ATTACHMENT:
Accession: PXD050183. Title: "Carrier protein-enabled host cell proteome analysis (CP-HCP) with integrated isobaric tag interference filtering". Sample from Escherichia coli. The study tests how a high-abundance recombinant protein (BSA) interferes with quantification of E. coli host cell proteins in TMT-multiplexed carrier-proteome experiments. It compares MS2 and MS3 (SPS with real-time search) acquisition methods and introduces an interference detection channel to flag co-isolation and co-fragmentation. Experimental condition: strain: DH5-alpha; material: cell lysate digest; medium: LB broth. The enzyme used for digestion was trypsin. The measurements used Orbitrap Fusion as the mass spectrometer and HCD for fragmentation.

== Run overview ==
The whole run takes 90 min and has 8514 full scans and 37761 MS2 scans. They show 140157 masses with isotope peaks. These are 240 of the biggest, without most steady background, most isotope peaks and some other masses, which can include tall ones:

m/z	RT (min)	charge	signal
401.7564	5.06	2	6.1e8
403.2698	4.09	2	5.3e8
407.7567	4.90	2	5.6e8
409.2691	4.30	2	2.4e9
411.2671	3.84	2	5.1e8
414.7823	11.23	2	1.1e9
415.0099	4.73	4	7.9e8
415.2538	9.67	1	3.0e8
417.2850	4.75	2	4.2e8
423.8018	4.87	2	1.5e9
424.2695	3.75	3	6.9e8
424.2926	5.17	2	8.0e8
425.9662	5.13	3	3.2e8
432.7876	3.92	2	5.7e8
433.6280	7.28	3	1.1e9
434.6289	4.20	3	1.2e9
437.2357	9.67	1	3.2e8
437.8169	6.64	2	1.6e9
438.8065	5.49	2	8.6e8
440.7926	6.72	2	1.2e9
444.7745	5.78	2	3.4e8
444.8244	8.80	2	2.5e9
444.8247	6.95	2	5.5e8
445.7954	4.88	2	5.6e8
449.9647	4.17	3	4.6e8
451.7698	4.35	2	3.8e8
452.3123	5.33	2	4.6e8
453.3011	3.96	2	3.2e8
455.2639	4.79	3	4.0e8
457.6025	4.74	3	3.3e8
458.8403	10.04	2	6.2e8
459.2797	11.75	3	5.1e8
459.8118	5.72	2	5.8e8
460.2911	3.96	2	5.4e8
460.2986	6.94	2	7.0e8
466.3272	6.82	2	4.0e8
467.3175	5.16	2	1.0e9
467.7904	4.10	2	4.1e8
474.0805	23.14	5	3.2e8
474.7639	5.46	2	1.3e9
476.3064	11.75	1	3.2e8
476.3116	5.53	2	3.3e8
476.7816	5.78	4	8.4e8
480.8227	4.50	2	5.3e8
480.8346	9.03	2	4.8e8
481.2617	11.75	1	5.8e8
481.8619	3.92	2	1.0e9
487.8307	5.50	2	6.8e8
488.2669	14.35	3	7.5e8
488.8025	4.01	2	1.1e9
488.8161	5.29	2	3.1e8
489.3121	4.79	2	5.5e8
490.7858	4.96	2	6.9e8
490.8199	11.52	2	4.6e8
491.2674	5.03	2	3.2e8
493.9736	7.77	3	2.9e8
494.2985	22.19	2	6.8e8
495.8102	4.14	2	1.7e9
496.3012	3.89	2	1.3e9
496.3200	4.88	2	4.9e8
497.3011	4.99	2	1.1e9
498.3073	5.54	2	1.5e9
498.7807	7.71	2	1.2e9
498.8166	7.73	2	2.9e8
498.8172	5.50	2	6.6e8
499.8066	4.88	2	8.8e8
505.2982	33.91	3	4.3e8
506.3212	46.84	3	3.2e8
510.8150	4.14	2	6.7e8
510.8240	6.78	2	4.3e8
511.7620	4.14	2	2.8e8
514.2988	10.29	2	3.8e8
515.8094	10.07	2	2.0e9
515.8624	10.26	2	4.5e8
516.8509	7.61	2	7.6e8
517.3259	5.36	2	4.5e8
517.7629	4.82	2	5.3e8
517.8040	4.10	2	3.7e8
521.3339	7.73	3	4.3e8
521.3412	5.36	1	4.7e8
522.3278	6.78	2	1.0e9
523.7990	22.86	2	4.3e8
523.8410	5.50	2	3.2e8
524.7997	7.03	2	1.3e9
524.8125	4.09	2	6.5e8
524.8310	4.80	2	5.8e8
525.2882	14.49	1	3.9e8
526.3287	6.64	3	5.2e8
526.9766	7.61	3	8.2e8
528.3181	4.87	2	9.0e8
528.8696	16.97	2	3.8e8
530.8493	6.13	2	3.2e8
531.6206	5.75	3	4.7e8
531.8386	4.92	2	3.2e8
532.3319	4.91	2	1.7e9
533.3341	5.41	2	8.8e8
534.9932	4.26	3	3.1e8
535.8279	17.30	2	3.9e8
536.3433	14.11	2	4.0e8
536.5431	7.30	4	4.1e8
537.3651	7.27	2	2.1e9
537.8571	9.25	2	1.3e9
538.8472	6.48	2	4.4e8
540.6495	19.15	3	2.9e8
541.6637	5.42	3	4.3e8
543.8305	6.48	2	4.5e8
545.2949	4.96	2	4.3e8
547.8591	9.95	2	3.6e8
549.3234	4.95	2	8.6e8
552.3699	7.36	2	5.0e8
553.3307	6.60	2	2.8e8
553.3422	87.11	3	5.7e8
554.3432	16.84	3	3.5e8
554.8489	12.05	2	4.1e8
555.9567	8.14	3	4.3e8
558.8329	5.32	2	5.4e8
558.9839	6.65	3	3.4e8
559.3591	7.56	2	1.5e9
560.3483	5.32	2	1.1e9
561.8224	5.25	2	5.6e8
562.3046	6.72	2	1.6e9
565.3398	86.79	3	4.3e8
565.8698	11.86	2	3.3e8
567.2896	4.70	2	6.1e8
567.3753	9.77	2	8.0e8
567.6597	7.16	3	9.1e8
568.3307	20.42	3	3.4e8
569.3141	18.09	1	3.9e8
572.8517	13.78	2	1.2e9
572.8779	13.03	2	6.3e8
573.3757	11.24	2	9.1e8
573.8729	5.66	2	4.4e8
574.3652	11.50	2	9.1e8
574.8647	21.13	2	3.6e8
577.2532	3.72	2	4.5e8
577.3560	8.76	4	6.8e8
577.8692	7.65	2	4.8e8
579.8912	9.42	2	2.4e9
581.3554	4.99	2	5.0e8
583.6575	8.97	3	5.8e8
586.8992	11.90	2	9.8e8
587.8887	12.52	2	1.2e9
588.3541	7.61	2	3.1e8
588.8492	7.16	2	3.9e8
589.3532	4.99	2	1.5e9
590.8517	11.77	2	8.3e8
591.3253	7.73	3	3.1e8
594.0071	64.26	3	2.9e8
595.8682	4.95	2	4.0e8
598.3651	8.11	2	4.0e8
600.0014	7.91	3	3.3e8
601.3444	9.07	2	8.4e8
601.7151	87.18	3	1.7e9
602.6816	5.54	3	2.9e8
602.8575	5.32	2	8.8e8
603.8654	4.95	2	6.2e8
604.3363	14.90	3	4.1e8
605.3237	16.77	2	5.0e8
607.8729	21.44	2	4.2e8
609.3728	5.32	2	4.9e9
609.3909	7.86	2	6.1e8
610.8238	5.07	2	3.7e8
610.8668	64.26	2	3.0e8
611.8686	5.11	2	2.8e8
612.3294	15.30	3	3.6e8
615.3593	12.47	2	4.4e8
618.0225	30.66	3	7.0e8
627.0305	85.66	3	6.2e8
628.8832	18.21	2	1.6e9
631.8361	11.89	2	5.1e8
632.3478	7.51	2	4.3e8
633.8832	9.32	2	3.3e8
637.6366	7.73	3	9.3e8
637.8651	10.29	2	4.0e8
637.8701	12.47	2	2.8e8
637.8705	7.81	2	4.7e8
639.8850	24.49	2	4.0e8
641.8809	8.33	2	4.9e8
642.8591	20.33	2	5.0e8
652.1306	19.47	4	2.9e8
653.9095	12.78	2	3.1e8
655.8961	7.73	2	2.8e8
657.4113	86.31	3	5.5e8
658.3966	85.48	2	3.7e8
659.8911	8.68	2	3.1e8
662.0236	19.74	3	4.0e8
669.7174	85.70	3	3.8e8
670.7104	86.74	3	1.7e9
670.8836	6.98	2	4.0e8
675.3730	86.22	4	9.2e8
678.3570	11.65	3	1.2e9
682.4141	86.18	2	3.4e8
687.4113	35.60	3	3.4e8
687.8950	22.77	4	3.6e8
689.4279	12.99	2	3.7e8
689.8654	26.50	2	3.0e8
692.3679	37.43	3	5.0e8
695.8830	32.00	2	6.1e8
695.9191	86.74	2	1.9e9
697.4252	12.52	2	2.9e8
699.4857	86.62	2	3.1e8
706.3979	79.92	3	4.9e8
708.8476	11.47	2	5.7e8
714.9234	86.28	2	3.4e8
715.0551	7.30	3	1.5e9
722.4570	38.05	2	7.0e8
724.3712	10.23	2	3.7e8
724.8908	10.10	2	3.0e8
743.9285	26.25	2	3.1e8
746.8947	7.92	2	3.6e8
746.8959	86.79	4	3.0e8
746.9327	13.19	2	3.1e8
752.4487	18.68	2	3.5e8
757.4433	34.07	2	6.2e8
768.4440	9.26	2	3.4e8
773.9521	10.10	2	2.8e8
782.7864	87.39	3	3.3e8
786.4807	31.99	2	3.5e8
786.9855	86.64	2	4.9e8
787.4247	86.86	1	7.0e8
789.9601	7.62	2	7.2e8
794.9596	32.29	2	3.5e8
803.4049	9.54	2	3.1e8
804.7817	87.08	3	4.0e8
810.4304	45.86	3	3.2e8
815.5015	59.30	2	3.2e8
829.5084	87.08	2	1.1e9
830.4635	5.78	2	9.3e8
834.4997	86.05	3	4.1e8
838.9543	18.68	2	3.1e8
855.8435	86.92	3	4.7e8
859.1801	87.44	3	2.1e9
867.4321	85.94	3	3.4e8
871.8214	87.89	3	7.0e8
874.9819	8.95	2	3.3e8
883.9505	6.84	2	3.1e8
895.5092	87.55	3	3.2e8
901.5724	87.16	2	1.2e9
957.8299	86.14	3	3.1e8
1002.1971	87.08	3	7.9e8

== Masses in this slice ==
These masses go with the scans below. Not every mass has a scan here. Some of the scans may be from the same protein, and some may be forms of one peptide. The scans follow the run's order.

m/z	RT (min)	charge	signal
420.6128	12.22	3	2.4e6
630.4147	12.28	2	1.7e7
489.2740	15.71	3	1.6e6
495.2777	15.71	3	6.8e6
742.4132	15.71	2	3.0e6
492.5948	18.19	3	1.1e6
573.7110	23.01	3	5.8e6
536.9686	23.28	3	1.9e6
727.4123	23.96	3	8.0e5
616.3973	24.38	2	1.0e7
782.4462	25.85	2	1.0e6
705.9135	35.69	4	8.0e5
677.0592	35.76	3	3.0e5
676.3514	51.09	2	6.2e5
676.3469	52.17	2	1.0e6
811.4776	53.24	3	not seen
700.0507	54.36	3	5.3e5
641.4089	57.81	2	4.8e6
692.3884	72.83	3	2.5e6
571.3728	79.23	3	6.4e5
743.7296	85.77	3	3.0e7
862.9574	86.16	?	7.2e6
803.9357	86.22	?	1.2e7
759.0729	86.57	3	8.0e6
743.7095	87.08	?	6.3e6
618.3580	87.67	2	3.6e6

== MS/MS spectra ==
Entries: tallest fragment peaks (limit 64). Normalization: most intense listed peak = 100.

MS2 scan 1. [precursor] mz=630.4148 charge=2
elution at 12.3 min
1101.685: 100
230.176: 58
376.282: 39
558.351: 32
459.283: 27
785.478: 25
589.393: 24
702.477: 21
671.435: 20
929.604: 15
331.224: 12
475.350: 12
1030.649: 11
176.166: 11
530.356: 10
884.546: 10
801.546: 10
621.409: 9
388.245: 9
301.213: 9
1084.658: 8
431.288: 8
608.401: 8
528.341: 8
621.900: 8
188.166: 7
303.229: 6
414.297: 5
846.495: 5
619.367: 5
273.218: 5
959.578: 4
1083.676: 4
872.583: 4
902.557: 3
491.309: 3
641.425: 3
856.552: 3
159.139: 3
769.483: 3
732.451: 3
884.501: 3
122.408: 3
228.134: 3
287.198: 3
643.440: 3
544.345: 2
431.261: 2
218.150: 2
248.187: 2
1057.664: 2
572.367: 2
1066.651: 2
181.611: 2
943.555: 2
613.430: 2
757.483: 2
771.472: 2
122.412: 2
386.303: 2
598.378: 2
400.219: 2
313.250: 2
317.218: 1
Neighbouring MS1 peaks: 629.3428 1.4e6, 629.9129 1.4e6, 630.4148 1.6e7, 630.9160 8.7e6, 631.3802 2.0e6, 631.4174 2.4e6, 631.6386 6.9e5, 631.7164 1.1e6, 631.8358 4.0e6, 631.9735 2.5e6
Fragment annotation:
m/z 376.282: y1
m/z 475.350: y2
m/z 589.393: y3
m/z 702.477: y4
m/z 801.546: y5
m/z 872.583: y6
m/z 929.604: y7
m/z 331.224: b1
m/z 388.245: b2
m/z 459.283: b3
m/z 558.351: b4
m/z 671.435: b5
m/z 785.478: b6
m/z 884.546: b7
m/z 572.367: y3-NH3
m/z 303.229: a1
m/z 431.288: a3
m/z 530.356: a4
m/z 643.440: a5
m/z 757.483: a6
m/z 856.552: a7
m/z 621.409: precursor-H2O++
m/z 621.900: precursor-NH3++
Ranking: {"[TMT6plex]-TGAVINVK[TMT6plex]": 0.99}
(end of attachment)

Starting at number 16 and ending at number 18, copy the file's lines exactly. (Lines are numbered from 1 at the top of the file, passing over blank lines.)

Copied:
424.2926	5.17	2	8.0e8
425.9662	5.13	3	3.2e8
432.7876	3.92	2	5.7e8